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Mikey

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Re: Schroedinger's Cat
« Reply #12 on: 28 May, 2008, 04:42:59 PM »
While it was initially proposed to show the inherent contradiction displayed in yer quantum physics,to me it always helps demonstrate the fact that when observing fundamental particles, the act of observation changes their behaviour.So,actually looking in the box forces one of the two possibilites into existence.

The parallel worlds aspect that allows all possibilities to exist is grooovy!

And the BBC4 doc on Hugh Everett was excellent too.

M.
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Hoagy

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Re: Schroedinger's Cat
« Reply #13 on: 28 May, 2008, 06:03:04 PM »
I think Shroedingers cat went only some way to explain the theory.

The cat being dead was a major flaw. because if the cat is literally dead the quantum mechanics fail to carry on, due to death being an ultimatum.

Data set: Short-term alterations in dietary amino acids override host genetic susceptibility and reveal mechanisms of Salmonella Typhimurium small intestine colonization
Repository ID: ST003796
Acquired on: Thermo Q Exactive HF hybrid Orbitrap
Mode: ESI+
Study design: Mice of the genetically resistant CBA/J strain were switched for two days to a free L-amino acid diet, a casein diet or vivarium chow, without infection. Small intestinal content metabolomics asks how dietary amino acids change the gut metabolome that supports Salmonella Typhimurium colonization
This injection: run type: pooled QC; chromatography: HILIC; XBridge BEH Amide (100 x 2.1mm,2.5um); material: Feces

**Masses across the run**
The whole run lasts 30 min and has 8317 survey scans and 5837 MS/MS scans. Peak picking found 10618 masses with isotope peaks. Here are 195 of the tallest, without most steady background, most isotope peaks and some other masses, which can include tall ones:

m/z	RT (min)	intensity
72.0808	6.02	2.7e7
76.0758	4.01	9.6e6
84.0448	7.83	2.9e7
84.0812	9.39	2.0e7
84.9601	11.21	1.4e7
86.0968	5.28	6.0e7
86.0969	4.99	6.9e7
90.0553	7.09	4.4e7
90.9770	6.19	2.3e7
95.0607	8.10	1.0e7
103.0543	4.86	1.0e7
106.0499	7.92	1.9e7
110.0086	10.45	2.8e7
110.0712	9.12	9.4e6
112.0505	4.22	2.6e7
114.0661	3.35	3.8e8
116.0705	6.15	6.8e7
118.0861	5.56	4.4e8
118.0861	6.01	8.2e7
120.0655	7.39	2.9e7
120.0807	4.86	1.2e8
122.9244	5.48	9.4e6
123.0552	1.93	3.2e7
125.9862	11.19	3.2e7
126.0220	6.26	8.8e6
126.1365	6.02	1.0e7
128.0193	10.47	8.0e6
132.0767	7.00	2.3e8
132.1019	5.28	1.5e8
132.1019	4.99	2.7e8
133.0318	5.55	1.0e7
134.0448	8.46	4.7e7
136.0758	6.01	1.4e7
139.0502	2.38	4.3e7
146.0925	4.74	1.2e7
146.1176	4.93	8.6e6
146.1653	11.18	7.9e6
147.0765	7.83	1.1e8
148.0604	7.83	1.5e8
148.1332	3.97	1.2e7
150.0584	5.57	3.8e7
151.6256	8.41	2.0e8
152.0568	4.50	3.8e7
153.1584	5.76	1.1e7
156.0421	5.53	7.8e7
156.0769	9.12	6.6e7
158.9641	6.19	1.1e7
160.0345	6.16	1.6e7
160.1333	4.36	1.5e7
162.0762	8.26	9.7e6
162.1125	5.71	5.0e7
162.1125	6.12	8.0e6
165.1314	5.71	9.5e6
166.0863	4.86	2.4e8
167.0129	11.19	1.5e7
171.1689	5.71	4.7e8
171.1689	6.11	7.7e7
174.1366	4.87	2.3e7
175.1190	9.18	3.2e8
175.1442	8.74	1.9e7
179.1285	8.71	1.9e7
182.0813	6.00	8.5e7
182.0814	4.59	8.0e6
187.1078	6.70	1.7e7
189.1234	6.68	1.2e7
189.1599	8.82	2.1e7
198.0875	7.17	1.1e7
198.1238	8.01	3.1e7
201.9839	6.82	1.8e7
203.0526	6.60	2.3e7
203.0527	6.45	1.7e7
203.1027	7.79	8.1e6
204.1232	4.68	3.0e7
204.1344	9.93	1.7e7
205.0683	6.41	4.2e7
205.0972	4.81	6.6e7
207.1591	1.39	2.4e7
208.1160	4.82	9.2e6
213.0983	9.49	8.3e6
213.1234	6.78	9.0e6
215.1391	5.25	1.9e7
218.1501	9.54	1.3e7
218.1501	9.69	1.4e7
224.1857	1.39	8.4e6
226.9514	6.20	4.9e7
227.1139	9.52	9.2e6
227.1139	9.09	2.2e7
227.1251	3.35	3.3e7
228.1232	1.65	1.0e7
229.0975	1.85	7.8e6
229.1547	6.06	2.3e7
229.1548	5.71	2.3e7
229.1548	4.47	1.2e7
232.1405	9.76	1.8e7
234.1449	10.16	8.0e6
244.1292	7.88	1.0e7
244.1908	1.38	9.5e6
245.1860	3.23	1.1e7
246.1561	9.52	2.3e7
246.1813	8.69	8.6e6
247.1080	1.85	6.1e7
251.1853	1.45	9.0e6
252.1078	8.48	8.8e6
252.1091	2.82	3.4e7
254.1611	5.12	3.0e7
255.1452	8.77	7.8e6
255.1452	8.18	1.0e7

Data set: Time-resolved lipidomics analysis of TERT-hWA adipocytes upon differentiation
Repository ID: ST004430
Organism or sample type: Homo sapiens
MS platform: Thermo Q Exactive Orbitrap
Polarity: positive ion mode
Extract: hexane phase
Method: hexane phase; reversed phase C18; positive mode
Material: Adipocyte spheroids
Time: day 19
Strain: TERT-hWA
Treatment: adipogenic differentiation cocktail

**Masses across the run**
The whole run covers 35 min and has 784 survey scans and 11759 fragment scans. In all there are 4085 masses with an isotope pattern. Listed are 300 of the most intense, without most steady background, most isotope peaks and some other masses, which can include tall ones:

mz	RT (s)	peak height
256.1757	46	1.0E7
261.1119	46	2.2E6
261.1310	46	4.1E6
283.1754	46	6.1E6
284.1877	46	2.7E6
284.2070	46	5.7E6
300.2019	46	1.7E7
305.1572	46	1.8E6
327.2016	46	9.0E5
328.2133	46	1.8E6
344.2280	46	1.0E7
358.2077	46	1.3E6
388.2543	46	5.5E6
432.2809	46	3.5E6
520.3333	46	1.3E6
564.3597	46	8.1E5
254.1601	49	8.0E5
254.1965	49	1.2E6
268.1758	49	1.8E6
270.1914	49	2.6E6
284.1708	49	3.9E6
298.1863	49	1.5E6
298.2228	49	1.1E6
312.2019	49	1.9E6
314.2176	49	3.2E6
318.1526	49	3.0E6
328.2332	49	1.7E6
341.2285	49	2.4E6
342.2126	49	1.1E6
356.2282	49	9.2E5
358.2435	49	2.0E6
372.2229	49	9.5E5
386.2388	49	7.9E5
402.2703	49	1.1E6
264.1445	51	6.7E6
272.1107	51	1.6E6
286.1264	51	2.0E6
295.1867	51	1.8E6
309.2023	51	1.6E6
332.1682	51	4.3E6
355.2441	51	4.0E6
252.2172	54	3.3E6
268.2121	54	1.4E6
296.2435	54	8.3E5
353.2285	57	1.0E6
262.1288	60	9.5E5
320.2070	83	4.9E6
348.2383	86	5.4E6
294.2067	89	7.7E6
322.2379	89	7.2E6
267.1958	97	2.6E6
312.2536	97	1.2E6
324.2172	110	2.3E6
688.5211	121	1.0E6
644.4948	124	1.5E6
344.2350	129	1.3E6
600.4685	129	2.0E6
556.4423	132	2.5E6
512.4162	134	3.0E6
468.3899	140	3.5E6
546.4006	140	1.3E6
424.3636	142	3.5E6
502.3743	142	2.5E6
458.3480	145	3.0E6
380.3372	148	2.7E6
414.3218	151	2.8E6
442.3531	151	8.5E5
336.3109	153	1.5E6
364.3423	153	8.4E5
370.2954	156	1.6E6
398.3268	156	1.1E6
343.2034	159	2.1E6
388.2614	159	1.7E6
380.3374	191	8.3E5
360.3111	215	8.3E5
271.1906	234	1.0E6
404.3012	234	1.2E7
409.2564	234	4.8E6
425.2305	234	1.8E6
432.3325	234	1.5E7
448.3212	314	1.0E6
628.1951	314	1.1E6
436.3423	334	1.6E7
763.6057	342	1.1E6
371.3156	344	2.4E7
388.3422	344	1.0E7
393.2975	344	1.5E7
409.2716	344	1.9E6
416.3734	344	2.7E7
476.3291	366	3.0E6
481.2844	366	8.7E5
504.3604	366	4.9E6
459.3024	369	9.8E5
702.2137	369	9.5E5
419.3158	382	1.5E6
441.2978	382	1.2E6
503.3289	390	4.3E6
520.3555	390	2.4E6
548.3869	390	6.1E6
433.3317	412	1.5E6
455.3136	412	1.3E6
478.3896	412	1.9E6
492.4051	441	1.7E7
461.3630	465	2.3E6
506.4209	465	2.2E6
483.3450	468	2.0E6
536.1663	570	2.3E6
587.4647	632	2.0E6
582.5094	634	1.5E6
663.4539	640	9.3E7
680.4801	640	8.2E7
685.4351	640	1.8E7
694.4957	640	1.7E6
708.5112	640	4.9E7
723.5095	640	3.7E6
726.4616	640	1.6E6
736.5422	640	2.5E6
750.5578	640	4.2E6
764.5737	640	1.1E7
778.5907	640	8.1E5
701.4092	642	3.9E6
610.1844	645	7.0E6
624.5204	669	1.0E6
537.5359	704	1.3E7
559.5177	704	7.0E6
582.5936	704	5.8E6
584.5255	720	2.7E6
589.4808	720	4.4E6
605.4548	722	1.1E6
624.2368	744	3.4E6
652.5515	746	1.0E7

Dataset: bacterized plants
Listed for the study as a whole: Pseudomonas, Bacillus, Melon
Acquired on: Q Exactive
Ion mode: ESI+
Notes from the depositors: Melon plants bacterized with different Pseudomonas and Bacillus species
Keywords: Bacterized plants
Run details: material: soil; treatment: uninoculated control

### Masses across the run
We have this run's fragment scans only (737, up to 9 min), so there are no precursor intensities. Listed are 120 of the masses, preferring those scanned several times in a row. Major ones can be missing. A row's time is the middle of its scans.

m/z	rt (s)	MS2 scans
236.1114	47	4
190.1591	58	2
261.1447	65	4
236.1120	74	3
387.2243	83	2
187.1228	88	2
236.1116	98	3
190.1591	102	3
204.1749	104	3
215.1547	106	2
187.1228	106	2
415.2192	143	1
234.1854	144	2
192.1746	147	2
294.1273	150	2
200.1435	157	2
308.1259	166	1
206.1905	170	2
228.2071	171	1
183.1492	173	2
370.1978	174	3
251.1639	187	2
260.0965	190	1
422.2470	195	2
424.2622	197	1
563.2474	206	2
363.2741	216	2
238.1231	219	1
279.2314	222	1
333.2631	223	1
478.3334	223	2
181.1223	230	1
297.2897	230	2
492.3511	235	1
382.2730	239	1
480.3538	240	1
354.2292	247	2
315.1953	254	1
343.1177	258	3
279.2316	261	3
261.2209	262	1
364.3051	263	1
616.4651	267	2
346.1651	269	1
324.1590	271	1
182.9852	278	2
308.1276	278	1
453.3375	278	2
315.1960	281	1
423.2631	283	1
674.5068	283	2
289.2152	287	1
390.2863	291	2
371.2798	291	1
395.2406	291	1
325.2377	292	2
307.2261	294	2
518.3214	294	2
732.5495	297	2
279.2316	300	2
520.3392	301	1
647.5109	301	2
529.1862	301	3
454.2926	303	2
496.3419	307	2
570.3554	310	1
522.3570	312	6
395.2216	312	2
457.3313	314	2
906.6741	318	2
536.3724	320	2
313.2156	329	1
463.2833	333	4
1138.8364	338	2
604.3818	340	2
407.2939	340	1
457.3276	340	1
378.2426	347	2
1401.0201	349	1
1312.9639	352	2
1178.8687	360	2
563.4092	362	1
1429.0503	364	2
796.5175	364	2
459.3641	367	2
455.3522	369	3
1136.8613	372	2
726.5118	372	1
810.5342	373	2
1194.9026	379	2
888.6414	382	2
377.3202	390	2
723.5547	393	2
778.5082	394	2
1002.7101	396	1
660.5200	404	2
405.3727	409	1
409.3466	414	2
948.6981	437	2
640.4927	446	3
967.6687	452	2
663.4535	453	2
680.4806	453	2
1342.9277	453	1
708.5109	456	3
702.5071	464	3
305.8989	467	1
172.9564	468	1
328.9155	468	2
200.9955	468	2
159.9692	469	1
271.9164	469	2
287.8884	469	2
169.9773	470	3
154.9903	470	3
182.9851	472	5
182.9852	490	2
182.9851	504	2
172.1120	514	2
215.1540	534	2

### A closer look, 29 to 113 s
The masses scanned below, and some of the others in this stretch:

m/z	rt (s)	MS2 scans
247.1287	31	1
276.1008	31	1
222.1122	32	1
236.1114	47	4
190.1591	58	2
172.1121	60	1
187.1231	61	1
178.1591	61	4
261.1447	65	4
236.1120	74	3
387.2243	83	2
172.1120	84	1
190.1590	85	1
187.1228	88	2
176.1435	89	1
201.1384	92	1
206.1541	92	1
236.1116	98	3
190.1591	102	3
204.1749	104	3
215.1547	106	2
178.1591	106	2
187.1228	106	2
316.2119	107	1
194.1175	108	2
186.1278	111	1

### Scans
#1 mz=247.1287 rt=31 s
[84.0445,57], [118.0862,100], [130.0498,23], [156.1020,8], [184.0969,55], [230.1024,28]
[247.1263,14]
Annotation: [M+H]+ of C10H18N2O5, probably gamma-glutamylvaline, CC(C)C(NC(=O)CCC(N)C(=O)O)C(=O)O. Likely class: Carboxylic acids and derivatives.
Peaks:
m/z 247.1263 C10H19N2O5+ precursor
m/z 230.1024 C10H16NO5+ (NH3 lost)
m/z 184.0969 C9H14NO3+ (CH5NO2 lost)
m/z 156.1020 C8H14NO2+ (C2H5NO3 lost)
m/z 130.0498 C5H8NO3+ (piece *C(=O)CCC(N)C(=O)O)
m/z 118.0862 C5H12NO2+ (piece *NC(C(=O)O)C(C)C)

If the cat is dead it cannot follow that the cat will alternatively be alive next time the person looks(?)  

how this is affecting the theory is a bit muddy from here. Then the lead singer of the Eels' dad steps in with new mathematics to further this explanation.. something like that.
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Mike Carroll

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Re: Schroedinger's Cat
« Reply #14 on: 28 May, 2008, 06:22:05 PM »
The simplest way to understand quantum physics is - like everything else - through the form of a joke:

Heisenberg is speeding along the highway when a traffic cop pulls him over.

"Do you know how fast you were going?" The cop asks.

"No, but I know exactly where I was."

(OK, it doesn't actually explain anything, but trust me: this is a really funny gag for physicists).